Villegas insisted he had nothing to do with the crime and said he was with a group of friends—who were babysitting and watching the movie White Men Can't Jump—when the shooting occurred.Villegas was a juvenile, interrogated for hours late into the night, and got many facts wrong in his recitation of events, from where he shot the victim (in the back, he said, but in reality it was the front) to what sort of gun he used (Villegas said he used a shotgun; it was a .22 caliber pistol) and what kind of car he was in (he said a white sedan; witnesses said it was maroon). Then in 2011, in response to billboards placed around town asking for help, a witness came forward who saw the shooting and named the alleged real culprits, two brothers who police had questioned about the shootings but stopped pursuing after Villlegas' confession. One is now dead, the other is in federal prison on drug trafficking charges. The latter man was called to testify at Villegas' habeas corpus hearing but took the Fifth, refusing to testify because his testimony might tend to incriminate him. Remarkably, he did testify that the DA's office had never interviewed him in preparation for the habeas hearing.
Yet, hours after he was brought in for questioning, just before 3AM, Villegas made a statement confessing to the crime. The confession alone would be enough to send Villegas to prison for life.
But 19 years later, in August 2012, El Paso County District Judge Sam Medrano declared that Villegas, who is now 35, should be given a new trial. The confession obtained by Detective Alfonso Marquez was coerced, he ruled, and the court-appointed attorney who represented Villegas at trial was severely ineffective. “For our justice system to work it must make two important promises to its citizens: A fundamentally fair trial and an accurate result,” Medrano told a packed courtroom on the morning of August 16. “If either of these two promises are not kept, our system loses its credibility, our citizens lose their faith and confidence in our court system, and eventually our decisions and laws become meaningless.”
El Paso prosecutors have pushed back against the court’s ruling, filing objections to Medrano's findings and urging the state's highest criminal court, the Texas Court of Criminal Appeals—known to be fond of finality rather than a stickler for certainty—to affirm Villegas' conviction. Villegas, in the meantime, remains behind bars. Whether he will get a new day in court is now in the CCA’s hands.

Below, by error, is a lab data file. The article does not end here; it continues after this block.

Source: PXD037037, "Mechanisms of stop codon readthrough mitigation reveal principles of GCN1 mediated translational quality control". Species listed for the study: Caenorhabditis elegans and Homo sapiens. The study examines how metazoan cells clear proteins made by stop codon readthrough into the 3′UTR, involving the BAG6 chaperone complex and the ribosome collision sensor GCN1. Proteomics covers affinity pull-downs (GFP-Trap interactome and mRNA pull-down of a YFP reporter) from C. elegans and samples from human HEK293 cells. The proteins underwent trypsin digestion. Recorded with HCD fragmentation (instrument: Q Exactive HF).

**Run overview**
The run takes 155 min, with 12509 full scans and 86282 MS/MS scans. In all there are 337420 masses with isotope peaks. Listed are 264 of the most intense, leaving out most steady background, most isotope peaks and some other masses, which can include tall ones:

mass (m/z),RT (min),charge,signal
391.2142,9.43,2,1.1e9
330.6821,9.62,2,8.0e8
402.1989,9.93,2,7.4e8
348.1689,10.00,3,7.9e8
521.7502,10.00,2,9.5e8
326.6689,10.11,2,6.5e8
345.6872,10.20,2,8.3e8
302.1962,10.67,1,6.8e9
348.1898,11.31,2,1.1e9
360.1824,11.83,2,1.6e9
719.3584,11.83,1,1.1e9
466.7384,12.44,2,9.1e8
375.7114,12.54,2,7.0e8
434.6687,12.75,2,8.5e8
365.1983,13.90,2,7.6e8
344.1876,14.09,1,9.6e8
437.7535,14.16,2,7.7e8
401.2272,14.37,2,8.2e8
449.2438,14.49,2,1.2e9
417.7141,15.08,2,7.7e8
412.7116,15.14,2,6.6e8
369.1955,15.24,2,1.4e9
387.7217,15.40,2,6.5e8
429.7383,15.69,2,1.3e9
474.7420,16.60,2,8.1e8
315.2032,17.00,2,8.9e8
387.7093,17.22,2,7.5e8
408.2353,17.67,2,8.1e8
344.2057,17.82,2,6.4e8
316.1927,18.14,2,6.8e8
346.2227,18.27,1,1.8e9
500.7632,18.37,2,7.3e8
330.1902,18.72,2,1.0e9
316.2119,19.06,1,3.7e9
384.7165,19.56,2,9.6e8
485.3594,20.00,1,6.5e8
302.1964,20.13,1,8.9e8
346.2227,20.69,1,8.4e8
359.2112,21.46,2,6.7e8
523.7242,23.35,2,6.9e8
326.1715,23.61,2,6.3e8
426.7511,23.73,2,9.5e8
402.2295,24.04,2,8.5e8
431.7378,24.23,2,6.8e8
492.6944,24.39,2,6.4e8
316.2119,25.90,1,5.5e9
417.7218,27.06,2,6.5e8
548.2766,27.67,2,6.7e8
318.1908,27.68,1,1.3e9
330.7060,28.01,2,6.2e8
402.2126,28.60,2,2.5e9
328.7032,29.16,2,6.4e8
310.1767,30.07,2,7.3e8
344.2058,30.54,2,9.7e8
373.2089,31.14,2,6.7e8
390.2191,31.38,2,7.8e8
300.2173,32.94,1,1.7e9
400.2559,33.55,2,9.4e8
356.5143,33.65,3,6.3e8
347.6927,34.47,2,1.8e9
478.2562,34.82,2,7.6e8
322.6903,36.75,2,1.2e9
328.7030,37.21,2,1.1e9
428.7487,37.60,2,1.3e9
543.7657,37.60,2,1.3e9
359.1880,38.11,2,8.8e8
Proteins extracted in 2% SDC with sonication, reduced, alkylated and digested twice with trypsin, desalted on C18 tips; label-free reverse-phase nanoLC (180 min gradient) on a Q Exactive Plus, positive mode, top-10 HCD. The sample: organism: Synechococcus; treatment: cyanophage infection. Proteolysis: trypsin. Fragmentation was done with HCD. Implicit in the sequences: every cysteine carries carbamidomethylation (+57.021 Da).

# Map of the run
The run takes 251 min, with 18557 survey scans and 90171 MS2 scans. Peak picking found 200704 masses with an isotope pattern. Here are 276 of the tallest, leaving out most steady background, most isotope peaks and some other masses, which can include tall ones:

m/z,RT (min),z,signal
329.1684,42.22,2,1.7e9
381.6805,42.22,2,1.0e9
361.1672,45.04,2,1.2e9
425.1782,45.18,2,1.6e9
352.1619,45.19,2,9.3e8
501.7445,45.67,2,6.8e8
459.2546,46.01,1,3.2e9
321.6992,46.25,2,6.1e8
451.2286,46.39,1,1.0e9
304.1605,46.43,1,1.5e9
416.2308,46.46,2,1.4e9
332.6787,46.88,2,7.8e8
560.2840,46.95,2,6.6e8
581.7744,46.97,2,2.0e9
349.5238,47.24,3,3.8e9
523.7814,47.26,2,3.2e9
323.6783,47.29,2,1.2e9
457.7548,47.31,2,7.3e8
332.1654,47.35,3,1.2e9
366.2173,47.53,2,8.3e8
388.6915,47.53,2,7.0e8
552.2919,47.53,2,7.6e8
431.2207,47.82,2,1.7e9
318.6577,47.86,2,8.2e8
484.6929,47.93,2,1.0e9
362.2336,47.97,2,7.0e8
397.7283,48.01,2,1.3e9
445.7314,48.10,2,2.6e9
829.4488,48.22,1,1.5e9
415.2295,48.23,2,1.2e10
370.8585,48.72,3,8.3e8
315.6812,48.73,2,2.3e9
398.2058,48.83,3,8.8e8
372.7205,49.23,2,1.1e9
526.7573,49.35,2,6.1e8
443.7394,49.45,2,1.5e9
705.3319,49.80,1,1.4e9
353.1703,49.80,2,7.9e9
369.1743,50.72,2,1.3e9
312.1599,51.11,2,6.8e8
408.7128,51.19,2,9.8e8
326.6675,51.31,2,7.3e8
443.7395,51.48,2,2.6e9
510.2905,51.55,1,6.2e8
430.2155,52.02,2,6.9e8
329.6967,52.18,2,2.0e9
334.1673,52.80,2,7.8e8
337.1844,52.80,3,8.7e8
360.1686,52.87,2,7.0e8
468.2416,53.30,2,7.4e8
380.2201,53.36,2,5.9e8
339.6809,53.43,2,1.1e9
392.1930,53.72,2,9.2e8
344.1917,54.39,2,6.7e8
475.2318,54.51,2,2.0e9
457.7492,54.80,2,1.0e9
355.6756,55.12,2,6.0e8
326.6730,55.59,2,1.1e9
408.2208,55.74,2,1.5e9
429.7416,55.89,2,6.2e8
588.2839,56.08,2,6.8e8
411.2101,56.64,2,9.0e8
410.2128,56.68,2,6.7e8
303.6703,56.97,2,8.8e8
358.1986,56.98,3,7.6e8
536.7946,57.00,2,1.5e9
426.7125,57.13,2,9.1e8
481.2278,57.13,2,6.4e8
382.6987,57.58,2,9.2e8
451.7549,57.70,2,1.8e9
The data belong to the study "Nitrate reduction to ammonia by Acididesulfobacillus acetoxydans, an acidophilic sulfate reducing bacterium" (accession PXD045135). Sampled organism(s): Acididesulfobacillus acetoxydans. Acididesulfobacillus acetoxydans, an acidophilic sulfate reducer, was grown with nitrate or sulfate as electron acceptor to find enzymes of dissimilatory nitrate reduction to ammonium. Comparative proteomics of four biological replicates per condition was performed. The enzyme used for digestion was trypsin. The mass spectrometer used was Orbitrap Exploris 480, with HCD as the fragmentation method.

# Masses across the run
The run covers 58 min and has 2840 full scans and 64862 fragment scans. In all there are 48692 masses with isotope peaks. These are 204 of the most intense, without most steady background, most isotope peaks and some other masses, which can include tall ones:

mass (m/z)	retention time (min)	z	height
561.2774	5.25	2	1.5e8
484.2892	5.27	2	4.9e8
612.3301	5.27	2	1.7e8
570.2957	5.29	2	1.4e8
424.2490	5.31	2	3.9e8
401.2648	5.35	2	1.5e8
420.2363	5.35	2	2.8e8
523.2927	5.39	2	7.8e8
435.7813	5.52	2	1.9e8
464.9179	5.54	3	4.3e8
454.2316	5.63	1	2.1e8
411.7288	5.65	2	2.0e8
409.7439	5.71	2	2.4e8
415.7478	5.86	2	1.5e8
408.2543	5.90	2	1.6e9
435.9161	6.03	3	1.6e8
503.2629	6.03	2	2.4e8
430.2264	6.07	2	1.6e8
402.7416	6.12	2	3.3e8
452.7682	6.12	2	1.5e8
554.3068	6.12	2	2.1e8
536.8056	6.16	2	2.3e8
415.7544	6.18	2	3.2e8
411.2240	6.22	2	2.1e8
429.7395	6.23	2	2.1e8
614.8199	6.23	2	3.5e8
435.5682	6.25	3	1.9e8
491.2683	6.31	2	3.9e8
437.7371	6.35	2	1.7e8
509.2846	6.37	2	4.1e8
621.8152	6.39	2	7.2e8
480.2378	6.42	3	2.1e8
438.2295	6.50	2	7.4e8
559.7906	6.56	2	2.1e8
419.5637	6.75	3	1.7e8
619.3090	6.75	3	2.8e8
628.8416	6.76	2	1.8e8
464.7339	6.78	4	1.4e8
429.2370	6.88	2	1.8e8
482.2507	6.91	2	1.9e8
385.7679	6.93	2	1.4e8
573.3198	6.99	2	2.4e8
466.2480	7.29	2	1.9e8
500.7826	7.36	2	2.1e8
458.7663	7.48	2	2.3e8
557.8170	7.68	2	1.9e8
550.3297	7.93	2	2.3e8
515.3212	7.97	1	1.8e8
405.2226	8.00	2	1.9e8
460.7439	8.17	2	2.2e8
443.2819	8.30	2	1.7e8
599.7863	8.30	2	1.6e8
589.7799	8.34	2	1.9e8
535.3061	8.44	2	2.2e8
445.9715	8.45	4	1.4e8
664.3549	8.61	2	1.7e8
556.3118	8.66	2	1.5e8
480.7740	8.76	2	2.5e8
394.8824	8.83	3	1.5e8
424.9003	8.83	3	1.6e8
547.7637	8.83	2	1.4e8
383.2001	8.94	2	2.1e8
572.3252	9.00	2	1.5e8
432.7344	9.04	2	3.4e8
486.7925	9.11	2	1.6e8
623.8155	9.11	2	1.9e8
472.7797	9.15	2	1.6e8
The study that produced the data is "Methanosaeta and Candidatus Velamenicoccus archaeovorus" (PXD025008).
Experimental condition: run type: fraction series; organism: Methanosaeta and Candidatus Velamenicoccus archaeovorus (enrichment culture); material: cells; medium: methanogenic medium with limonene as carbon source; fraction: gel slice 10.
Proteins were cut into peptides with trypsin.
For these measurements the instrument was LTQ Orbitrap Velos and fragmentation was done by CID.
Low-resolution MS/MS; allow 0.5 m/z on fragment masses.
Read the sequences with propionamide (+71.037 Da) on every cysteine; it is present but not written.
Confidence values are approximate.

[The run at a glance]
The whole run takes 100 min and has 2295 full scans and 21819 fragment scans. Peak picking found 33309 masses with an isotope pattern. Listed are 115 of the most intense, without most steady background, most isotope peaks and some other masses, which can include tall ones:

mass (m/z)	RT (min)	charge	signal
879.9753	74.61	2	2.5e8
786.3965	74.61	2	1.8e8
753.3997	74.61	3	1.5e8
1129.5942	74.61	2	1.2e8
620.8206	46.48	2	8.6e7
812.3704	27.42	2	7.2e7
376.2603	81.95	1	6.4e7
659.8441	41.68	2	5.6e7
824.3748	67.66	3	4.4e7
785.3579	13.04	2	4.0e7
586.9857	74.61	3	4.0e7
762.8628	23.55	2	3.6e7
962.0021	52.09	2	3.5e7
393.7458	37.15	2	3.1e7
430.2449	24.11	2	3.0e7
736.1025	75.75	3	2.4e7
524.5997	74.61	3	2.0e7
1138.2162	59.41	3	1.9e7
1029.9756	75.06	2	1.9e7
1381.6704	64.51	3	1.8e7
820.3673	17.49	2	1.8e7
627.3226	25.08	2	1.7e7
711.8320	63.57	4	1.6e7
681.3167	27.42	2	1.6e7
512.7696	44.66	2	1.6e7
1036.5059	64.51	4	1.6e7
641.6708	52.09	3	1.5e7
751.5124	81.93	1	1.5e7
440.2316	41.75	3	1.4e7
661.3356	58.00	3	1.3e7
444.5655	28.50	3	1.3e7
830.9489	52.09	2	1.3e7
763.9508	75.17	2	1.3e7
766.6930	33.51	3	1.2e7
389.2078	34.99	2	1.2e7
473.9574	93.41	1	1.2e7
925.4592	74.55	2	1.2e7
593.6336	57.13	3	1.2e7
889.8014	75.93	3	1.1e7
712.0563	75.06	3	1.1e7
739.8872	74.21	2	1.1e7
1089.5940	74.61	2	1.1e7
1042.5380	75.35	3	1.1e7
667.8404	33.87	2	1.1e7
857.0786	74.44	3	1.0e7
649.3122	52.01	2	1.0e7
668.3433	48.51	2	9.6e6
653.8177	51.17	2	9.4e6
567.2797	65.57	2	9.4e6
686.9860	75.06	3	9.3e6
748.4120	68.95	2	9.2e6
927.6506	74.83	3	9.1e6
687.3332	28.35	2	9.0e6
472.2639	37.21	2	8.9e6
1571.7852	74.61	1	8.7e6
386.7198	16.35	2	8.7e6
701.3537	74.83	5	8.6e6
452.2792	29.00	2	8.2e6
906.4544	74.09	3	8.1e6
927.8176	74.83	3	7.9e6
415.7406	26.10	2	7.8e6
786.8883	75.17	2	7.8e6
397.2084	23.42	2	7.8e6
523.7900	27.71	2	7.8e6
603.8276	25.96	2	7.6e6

Villegas' case remains a potent example of the insidious problem of false confessions, the incomplete or sloppy police work that often accompanies them, and the damage done by defense attorneys who fail to investigate or to defend their clients—in Villegas' case, a story that has almost certainly landed the wrong person in prison while a killer remains unpunished for his deeds.
Often false convictions stem from a confluence of error as opposed to a single, well-defined cause and Villegas' case is no exception, combining pretty blatant ineffective assistance of counsel with the apparent false confession. Wrote Smith:
Villegas was actually tried twice for the deaths of Lazo and England. The first time he was represented by a hired attorney who fought hard to counter the state’s case, which was—and remains—built solidly on the confession obtained by Detective Marquez. That trial ended in a hung jury. The state decided to give it another go, but by this time, the Villegas family no longer had money to pay for a defense lawyer, says Mimbela. Although the original attorney offered to continue on, the trial judge refused, appointing an entirely new attorney, John Gates, just sixty days before the retrial.HB 1096, which if in place at the time would have required Villegas' entire interrogation to be recorded instead of only his confession statement, is one of two bills moving this session implementing key recommendations of the Timothy Cole Advisory Panel on Wrongful Convictions. Now the bill heads to the House Calendars Committee which so far has been extremely picky about which bills it's been posting for floor votes. This legislation, however, deserves an up or down vote by the full House sooner than later.
To say that things did not go well the second time around is an understatement: Gates failed to call any of Villegas' alibi witnesses. In fact, according to veteran criminal defense attorney Joe Spencer, Villegas' current attorney—hired by [John] Mimbela—Gates failed to do anything more to prepare for the case than to read over the transcripts of the first trial. He then failed to do anything with the evidence the transcripts provided.
See related Grits posts:
- Canales: Record custodial interrogations
- Record interrogations, reduce false confessions
- Police arguments against recording interrogations allow fear to impede self interest
- Latest exoneration highlights problem of false confessions
- Are false confessions 'coerced' or 'persuaded'?
- CCA orders Yogurt Shop retrial based on possibility of false confessions
- Jurors from false confession case call for recorded interrogations
- Recording interrogations makes loads of sense
- Expert: Yogurt Shop case a prime example of false confessions
- False confessions a "systematic feature of American justice"
- Recording confessions saves much grief for police
- Police interrogation a 'guilt presumptive' process
- Would you confess to a crime you didn't commit to save your life?
- If CIA can record interrogations, so can police
- Abilene PD requires recording interrogations
- El Paso conference brought together top minds to prevent false confessions
- Why record interrogations?
- Juries need more, better information to prevent false convictions